Fela spent his final years out of the spotlight, saving his fast-fading strength. To those on the outside it must have seemed that he had finally been beaten into submission, and in a way he had, but not by the gun butts of soldiers. Fela, who had changed his family name of Ransome Kuti to Anikulapo (which means "one who keeps death in his pouch") Kuti, died on August 2nd, 1997 at the age of 58. Many of his followers say he died because of a weakened body due to years of torture by the government, but the official cause of death is listed as heart failure due to complications from AIDS.

There are many reasons to believe this to be the case, just as there are many reasons a writer might struggle when faced with telling the story of a man who was a hero in so many ways and also, unfortunately, an unrepentant jerk. Although Fela's mother was a feminist and her country's first female politician, Fela seemed to harbor a lot of anger toward women and view them mostly as objects of his own pleasure. He once married 27 women in one ceremony while wearing his trademark bikini briefs. If one of his women said something he didn't like, she risked suffering his wrath. His wives couldn't count on his fidelity, and he saw no reason to be discrete about it. Fela had a lot of sex with a lot of different women in a country where AIDS is fairly rampant. That's gambling against a stacked deck. You can only keep death in your pouch if you play the odds. Fela left behind over 50 albums that document the struggles of a nation and the outrage of a man who never let anybody tell him to shut up.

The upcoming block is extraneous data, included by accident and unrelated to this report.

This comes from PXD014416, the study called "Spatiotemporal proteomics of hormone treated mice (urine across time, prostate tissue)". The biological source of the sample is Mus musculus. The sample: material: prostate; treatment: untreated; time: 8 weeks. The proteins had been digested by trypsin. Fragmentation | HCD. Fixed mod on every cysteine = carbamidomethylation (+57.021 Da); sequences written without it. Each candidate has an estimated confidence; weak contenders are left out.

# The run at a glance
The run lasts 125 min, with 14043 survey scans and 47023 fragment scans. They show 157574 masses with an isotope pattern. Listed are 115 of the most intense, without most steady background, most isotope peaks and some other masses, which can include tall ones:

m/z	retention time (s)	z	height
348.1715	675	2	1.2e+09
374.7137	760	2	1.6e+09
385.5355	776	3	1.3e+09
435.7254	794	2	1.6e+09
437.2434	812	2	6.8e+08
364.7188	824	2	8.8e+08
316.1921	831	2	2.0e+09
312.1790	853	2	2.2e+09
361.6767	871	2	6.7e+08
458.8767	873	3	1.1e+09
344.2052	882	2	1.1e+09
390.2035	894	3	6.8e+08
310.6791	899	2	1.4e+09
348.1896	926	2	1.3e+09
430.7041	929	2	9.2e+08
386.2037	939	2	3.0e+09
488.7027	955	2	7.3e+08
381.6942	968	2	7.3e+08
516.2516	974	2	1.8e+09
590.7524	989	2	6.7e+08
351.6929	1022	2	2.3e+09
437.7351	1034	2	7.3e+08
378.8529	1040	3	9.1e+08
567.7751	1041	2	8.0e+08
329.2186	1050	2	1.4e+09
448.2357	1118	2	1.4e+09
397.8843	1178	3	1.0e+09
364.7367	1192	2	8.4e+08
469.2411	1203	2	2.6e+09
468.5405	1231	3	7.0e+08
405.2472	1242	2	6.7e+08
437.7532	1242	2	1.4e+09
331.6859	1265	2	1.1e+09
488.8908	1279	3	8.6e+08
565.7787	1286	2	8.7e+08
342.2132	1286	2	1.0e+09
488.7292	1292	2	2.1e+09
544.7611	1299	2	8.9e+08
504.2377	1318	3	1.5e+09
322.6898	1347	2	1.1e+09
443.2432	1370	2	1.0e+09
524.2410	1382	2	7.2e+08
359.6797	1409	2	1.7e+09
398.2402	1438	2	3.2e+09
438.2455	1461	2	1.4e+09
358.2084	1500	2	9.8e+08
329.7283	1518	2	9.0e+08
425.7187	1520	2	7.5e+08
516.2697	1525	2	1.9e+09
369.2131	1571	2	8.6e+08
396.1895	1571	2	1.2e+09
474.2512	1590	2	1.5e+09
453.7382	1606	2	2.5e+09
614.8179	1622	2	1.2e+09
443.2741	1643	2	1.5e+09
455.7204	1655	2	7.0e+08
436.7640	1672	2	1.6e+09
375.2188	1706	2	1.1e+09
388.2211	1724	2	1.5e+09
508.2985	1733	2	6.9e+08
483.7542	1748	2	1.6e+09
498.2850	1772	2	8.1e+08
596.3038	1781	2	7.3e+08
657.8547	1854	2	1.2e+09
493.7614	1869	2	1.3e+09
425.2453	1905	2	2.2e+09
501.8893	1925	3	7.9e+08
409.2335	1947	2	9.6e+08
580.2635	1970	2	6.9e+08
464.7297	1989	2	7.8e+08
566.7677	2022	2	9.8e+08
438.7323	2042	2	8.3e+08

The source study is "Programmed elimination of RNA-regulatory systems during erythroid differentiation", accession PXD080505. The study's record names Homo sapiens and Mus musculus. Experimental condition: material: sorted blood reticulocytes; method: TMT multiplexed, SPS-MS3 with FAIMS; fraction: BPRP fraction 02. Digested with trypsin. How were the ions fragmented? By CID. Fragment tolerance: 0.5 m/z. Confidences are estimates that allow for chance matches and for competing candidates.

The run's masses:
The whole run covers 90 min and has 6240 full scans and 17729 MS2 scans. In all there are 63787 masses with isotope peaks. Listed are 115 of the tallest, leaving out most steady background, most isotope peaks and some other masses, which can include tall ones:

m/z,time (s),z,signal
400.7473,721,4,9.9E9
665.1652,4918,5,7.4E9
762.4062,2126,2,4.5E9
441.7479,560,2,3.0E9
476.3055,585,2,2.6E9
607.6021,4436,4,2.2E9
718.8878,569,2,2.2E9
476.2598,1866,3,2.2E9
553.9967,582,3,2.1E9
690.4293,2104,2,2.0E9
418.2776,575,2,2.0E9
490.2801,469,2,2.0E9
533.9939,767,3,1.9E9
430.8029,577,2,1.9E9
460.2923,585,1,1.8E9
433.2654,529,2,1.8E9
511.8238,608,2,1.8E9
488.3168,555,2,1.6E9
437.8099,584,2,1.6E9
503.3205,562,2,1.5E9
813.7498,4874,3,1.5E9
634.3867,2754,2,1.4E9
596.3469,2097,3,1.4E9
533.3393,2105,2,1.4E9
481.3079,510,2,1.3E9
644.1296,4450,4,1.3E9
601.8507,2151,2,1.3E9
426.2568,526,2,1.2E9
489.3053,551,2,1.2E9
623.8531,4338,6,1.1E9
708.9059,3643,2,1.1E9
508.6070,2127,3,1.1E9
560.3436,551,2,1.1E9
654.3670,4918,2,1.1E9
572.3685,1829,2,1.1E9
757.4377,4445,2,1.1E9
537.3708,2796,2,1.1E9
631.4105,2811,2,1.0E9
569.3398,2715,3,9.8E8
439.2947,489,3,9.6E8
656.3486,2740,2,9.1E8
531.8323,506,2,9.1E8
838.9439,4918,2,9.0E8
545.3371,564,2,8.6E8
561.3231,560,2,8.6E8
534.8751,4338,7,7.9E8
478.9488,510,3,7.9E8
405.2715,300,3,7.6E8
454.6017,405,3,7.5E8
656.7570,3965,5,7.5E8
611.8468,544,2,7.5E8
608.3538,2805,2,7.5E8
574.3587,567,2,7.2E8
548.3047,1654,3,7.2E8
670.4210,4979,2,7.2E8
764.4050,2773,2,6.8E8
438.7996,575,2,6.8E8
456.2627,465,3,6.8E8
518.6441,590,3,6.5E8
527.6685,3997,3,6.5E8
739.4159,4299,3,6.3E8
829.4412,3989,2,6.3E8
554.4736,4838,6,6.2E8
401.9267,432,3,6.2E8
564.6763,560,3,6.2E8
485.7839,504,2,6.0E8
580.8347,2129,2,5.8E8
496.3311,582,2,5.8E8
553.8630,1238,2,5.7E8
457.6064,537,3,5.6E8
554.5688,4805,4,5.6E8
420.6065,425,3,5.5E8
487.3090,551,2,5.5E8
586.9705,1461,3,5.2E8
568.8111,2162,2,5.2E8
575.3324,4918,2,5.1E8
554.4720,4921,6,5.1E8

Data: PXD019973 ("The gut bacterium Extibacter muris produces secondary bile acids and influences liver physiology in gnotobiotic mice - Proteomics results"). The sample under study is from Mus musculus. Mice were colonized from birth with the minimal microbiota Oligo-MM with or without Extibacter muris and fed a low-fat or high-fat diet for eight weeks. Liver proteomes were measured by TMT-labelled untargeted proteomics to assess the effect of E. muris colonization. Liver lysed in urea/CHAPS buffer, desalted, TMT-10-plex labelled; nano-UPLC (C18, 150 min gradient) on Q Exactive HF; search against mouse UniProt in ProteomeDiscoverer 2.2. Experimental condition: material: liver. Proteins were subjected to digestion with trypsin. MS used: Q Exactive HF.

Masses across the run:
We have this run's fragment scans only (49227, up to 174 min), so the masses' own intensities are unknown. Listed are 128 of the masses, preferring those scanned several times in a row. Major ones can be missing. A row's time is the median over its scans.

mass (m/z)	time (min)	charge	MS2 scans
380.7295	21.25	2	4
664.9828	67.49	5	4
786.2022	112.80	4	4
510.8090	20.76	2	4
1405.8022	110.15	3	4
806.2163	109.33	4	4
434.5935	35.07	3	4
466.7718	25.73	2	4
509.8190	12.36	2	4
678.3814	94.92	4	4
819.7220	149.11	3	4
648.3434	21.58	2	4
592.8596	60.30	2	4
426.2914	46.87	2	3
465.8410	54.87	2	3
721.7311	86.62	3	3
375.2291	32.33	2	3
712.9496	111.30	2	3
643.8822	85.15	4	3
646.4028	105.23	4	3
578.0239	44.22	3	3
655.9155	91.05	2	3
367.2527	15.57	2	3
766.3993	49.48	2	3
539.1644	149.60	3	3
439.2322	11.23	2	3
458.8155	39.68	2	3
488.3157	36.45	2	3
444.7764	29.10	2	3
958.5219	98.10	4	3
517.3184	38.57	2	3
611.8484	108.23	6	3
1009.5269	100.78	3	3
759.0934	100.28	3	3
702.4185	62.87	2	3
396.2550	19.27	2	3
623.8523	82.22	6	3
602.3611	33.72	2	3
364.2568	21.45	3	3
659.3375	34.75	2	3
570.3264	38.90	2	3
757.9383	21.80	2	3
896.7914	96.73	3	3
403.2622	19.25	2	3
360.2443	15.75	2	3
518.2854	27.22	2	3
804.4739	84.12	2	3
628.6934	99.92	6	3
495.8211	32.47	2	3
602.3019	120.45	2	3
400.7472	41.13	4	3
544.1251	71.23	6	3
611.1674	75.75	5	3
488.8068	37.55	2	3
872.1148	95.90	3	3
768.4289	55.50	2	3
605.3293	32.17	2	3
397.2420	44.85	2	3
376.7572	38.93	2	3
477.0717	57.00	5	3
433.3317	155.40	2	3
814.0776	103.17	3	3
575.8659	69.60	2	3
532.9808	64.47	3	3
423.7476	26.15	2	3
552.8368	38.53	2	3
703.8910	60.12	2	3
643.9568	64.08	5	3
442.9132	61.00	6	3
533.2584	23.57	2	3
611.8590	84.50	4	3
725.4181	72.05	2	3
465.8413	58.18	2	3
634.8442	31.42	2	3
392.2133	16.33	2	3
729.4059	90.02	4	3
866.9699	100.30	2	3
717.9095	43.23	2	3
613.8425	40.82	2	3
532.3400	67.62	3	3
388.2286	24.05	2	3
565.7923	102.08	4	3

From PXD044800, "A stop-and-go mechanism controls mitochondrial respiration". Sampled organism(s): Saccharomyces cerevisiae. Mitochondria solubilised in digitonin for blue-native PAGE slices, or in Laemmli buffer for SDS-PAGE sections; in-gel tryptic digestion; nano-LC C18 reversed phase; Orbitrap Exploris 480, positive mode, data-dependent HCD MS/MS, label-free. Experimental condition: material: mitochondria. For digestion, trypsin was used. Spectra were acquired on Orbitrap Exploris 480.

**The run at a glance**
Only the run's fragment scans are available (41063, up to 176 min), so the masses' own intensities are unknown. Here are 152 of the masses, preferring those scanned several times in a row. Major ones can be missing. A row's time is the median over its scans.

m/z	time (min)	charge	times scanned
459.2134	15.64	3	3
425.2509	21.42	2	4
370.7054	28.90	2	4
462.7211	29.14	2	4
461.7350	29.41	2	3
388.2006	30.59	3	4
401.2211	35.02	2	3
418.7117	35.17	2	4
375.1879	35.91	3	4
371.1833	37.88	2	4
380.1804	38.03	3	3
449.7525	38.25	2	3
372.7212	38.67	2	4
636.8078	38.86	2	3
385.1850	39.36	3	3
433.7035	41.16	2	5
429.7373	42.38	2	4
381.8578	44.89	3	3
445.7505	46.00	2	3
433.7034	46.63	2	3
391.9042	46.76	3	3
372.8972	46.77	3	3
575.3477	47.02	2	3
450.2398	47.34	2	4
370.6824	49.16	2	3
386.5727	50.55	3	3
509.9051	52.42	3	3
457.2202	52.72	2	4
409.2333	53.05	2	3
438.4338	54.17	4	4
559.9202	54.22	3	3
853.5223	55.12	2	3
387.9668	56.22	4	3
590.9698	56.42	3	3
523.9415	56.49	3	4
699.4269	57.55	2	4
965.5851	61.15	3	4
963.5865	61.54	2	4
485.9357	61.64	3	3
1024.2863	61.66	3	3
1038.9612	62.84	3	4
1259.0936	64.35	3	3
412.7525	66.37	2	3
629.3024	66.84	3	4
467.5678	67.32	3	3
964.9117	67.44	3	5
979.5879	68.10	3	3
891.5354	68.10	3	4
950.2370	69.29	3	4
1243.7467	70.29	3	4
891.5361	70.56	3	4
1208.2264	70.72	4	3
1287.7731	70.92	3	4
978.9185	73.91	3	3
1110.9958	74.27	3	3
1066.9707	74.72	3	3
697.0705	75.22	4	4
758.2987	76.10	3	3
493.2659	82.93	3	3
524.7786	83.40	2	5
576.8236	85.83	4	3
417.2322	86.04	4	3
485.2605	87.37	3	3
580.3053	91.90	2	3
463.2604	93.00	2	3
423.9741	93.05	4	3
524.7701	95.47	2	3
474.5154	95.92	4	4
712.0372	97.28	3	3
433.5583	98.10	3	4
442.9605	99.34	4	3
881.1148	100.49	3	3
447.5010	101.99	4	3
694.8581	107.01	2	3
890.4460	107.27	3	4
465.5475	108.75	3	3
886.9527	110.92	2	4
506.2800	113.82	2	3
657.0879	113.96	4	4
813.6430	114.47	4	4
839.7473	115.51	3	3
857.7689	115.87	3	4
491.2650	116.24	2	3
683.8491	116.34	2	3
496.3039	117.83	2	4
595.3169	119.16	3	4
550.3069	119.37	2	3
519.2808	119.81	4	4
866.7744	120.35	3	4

His son, Femi Kuti, who played in his band, has broken out on his own and now has two outstanding albums to his credit. The most recent, Fight To Win, suggests Femi Kuti has taken up the reigns and will carry on as the voice of freedom for the oppressed, but he's bringing in modern elements such as hip-hop without losing the main theme of Afro-Beat. So a unique form of music continues to evolve and thrive, and its history is made readily available in the United States. How fragile, when you think about it. Femi Kuti may have gone another way. Fela certainly had many other children who did. And MCA, a major label whose executives have to know Fela Kuti won't sell in mass quantities, spent a fortune preserving history. Best not to ask why. Just put on Zombie, turn up the volume and turn down the lights.


Koola Lobitos 1964-1968/The '69 Los Angeles
Up Side Down/Music of Many Colours
Yellow Fever/Na Poi
Ikoyi Blindness/Kalakuta Show
Expensive Shit/He Miss Road
Stalemate/Fear Not For Man
Shakara/London Scene
Shuffering and Shmiling/No Agreement
Opposite People/Sorrow Tears and Blood
J.J.D./Unnecessary Begging
Monkey Banana/Excuse O
Open and Close/Afrodisiac
Coffin for Head of State/Unknown Soldier
V.I.P. (Vagabonds in Power)/Authority Stealing
Original Suffer Head/I.T.T.
Beasts of No Nation/O.D.O.O.
Live In Amsterdam
Underground System
Teacher Don't Teach Me Nonsense
Army Arrangement
Fela With Ginger Baker Live!
Roforofo Fight (with bonus tracks)

(C) 2002 - DJ Johnson